World

From the 17 Foreign bureaus of NPR - a look at every corner of our planet and all of the world changing events that define us.

On a Saturday morning, in a group of Rio de Janeiro's notoriously violent shanty towns, or favelas, heavily armed pacification police stand on one side of the street, on the other side, protestors call for them to withdraw.

On the protest side, Mayse Freitas lists the people she knows who have been injured or killed in shootouts in the area recently.

"I'm a mother and a grandmother," Freitas says. "I don't want my children or grandchildren to be next."

To a visitor, it seems like a curious bit of territory for the Turkish military and the Kurds to be fighting over: steep rocky hills covered in brown windblown grass divided by patches of green forestland.

But if you get off the main road, and follow a gravel track into the hills, a makeshift camp emerges. This is where Kurdish activists have put themselves in the line of fire between the Turkish army and the youth faction of the Kurdistan Workers Party, or the PKK.

One of history's greatest engineering feats is one you rarely hear of. It's the Inca Road, parts of which still exist today across much of South America.

Back in the day — more than 500 years ago — commoners like me wouldn't have been able to walk on the Inca Road, known as Qhapaq Ñan in the Quechua language spoken by the Inca, without official permission.

In one of several high-profile cases that have drawn international criticism, a Russian military court has sentenced a Ukrainian film director to 20 years in prison for allegedly plotting terrorist attacks in Crimea.

The cases have provoked protests from human rights groups and Western governments, including the United States.

After a huge drop in the past couple of weeks, Shanghai stocks rose Friday for the second day in a row.

For many, that's a relief. But China's economy has a long way to go. In fact, it's in the midst of wrenching transition from an economy based on investment and manufacturing to a higher-income one built on services and consumer spending.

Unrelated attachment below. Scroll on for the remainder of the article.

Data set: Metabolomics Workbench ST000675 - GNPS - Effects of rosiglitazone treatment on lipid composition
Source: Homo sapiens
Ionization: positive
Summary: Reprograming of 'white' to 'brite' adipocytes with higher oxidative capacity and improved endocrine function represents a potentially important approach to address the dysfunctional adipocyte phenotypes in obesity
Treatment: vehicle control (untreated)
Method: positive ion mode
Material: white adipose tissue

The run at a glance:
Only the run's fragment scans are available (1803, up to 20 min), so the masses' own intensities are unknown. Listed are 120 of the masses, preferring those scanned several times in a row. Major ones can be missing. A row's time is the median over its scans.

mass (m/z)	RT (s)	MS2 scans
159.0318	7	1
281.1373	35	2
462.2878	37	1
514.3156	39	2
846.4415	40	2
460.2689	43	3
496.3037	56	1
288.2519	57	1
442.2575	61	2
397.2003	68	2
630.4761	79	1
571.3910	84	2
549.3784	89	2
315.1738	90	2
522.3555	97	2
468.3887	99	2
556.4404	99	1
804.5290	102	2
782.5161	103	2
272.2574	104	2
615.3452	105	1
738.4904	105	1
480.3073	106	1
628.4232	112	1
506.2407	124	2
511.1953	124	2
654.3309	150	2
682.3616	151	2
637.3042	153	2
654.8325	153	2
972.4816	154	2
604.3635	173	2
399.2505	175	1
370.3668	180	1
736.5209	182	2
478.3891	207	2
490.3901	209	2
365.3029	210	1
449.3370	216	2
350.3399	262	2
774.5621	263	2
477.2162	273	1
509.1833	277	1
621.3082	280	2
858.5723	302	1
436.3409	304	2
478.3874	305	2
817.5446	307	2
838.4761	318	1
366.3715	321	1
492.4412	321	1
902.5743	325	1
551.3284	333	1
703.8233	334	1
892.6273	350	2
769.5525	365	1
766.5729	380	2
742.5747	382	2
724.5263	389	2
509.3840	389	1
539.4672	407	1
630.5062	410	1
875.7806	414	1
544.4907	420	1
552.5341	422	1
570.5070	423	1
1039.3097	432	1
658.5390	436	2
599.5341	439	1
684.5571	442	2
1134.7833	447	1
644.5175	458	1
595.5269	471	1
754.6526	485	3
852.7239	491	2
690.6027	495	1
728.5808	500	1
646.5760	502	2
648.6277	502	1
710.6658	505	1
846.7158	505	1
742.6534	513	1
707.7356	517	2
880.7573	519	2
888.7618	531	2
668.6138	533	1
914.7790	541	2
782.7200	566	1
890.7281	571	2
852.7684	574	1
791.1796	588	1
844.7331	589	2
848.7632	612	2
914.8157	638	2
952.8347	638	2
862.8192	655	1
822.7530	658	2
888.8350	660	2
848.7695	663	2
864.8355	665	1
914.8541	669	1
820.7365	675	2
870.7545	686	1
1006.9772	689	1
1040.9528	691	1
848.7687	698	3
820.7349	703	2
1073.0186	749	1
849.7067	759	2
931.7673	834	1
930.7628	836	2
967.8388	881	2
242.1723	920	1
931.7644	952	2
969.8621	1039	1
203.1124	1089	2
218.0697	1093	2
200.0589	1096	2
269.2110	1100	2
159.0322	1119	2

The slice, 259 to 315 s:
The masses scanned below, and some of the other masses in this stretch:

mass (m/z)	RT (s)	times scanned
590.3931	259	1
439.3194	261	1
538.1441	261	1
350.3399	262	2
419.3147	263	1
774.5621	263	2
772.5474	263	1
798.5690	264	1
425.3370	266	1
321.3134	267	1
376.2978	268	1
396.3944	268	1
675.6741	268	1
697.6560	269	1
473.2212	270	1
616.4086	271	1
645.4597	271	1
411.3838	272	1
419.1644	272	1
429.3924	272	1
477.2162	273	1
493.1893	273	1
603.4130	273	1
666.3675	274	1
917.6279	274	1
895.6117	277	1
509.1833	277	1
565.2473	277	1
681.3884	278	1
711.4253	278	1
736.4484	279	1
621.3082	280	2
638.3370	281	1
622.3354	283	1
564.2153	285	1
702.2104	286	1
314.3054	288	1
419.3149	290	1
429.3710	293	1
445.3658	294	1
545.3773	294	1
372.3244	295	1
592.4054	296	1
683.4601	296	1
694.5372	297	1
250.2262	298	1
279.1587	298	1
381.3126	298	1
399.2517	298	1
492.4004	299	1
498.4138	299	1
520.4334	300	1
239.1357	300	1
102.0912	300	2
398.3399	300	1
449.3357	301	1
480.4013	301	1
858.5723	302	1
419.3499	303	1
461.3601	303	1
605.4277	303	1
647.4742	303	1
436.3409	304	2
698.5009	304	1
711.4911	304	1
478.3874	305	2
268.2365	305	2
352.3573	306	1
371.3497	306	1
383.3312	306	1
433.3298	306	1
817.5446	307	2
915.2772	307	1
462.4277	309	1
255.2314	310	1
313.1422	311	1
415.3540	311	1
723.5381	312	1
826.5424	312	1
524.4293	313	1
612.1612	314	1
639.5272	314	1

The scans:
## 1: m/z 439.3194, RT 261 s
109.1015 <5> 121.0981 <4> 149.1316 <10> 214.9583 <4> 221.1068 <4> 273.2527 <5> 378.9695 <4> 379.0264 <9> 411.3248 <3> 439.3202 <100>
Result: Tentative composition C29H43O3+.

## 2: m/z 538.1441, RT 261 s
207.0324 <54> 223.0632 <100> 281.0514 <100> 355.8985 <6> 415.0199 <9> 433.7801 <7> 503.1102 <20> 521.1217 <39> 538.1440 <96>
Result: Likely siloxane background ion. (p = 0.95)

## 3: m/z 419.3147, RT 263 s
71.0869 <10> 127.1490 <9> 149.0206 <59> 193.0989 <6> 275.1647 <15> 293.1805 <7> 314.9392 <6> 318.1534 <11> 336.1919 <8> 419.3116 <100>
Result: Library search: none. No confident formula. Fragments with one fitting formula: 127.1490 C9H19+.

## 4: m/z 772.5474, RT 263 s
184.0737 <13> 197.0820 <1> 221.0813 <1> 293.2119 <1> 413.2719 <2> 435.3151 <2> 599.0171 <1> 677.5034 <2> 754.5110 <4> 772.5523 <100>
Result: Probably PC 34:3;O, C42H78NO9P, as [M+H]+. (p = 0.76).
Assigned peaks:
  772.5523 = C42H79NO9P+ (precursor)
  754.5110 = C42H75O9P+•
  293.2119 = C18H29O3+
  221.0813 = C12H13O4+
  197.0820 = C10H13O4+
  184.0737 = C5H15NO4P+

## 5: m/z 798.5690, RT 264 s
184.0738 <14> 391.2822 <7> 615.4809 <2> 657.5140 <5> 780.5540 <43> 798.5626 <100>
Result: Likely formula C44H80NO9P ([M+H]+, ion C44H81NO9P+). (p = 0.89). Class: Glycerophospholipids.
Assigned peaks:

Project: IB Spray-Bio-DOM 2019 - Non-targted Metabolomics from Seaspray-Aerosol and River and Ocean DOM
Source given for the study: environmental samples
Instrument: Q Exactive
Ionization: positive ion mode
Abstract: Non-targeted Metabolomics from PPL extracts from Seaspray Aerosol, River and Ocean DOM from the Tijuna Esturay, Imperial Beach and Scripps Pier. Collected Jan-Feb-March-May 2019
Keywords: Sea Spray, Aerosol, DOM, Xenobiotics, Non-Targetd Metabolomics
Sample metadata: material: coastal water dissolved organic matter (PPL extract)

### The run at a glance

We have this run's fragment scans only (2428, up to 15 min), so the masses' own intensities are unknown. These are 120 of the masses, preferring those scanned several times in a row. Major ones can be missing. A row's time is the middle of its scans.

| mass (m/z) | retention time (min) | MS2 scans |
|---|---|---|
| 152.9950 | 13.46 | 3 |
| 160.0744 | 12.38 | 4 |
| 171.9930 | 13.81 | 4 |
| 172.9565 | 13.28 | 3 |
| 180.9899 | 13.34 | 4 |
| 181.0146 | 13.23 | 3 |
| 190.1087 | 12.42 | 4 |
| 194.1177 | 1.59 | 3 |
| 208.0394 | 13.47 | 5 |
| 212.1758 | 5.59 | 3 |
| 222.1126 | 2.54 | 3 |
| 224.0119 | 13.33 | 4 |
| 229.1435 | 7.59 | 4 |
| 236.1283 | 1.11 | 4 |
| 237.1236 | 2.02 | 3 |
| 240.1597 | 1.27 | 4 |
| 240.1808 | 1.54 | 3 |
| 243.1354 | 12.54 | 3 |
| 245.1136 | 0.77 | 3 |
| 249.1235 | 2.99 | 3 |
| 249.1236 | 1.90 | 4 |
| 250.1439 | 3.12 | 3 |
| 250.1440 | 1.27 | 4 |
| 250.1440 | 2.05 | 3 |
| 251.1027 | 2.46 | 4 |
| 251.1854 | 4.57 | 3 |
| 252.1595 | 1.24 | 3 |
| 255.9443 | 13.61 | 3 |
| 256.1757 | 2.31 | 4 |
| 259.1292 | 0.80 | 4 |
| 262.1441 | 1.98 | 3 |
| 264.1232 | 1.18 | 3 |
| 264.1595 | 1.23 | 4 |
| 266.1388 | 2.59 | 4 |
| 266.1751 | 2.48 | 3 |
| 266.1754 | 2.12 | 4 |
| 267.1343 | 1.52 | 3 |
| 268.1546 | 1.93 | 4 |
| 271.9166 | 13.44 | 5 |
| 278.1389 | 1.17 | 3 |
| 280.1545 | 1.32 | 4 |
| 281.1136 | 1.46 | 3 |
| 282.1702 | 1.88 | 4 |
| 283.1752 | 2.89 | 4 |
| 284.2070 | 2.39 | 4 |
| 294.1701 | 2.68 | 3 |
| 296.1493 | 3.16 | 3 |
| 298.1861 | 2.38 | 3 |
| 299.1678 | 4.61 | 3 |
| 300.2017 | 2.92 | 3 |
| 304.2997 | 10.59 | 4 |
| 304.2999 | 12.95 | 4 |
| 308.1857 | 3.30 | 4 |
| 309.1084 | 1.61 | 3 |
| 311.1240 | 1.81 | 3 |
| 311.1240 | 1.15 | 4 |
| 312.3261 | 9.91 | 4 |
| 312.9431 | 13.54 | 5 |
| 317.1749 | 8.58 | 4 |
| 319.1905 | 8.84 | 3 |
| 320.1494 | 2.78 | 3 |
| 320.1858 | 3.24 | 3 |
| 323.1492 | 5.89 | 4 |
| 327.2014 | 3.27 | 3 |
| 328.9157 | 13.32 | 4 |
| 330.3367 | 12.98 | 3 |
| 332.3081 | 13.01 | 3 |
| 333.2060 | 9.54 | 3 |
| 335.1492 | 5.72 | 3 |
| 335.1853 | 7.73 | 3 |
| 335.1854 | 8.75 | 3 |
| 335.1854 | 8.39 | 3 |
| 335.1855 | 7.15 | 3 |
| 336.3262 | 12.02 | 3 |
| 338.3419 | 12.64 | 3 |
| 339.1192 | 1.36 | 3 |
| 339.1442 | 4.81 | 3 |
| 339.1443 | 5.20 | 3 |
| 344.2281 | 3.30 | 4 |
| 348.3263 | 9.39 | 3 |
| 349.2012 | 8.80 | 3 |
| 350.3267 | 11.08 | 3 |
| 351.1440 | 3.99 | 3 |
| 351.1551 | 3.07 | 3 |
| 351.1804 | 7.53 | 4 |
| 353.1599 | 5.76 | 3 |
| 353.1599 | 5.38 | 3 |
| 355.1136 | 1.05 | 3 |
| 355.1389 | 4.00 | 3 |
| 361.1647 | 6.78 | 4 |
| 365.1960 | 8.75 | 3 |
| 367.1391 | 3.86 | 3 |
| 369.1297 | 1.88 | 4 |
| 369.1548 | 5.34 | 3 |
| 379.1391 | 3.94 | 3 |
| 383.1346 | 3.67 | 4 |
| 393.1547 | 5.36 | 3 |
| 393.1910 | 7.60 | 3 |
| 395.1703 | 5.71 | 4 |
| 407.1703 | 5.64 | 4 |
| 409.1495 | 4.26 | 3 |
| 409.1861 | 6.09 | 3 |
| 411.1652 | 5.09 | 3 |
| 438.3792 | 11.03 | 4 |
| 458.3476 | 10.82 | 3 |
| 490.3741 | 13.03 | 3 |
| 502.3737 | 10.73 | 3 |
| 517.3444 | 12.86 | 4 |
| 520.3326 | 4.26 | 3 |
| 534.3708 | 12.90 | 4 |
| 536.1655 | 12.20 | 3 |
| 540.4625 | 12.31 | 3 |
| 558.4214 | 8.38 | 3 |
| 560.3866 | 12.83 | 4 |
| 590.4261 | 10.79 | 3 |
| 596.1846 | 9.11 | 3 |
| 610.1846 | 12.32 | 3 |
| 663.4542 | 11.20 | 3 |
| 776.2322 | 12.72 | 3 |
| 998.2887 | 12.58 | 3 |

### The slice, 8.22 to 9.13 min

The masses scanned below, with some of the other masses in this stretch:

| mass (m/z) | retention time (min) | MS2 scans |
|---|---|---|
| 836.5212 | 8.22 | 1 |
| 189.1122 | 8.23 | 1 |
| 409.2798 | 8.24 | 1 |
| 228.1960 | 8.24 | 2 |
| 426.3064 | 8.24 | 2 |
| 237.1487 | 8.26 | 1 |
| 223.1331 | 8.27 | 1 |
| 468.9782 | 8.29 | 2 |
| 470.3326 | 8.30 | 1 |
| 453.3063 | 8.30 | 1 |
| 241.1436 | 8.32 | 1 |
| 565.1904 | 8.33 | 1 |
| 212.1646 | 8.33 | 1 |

The stakes are high — not just for China, but for the rest of the world.

Economic growth is slowing in China in a way it hasn't in a long time.

The Obama administration is considering ways to further ease travel and trade restrictions on Cuba. There is still an embargo in place and it would take an act of Congress to lift that.

The president, however, does have ways to make it easier for Americans to go to Havana or to sell goods there. A lot has changed already since the White House announced its new approach last year.

Once again, a Japanese team has advanced to the final four of the Little League World Series in Williamsport, Pa. The Japanese team faces Mexico on Saturday as it seeks a spot in the finals on Sunday.

Japan has won three of the past five series championships. What is the secret to its success, I wondered on a recent trip to Japan.

It may not have the dazzle of a royal wedding, but the annual "swan upping" is one of the oldest events in the British royal calendar.

Every English summer, men in red blazers and white trousers spend a week rowing up the River Thames, lifting the swans and counting them as locals and tourists look on.

In hopes that it can persuade Congress to drop its prohibition on transferring detainees in Guantanamo to American soil, the White House is hunting for a highly secure place in the U.S. for some 50 detainees. Labeled as "enemy combatants," they've been held for more than a decade without trial in Guantanamo Bay, Cuba, at a camp President Obama has promised to close.

Unlike the 52 other captives at Guantanamo whose release can occur as soon as a country is found to take them, these detainees are considered too dangerous to release at all. They're known as "unreleasables."

China's government has had a rough summer. Officials have tried and failed to stop the country's stock markets from nosediving. Both the Shenzhen and Shanghai exchanges closed down again today.

Earlier this month, the government announced a surprise devaluation that rattled global markets.

Economists see these as odd, unforced errors by a government that built its reputation on shrewd economic management.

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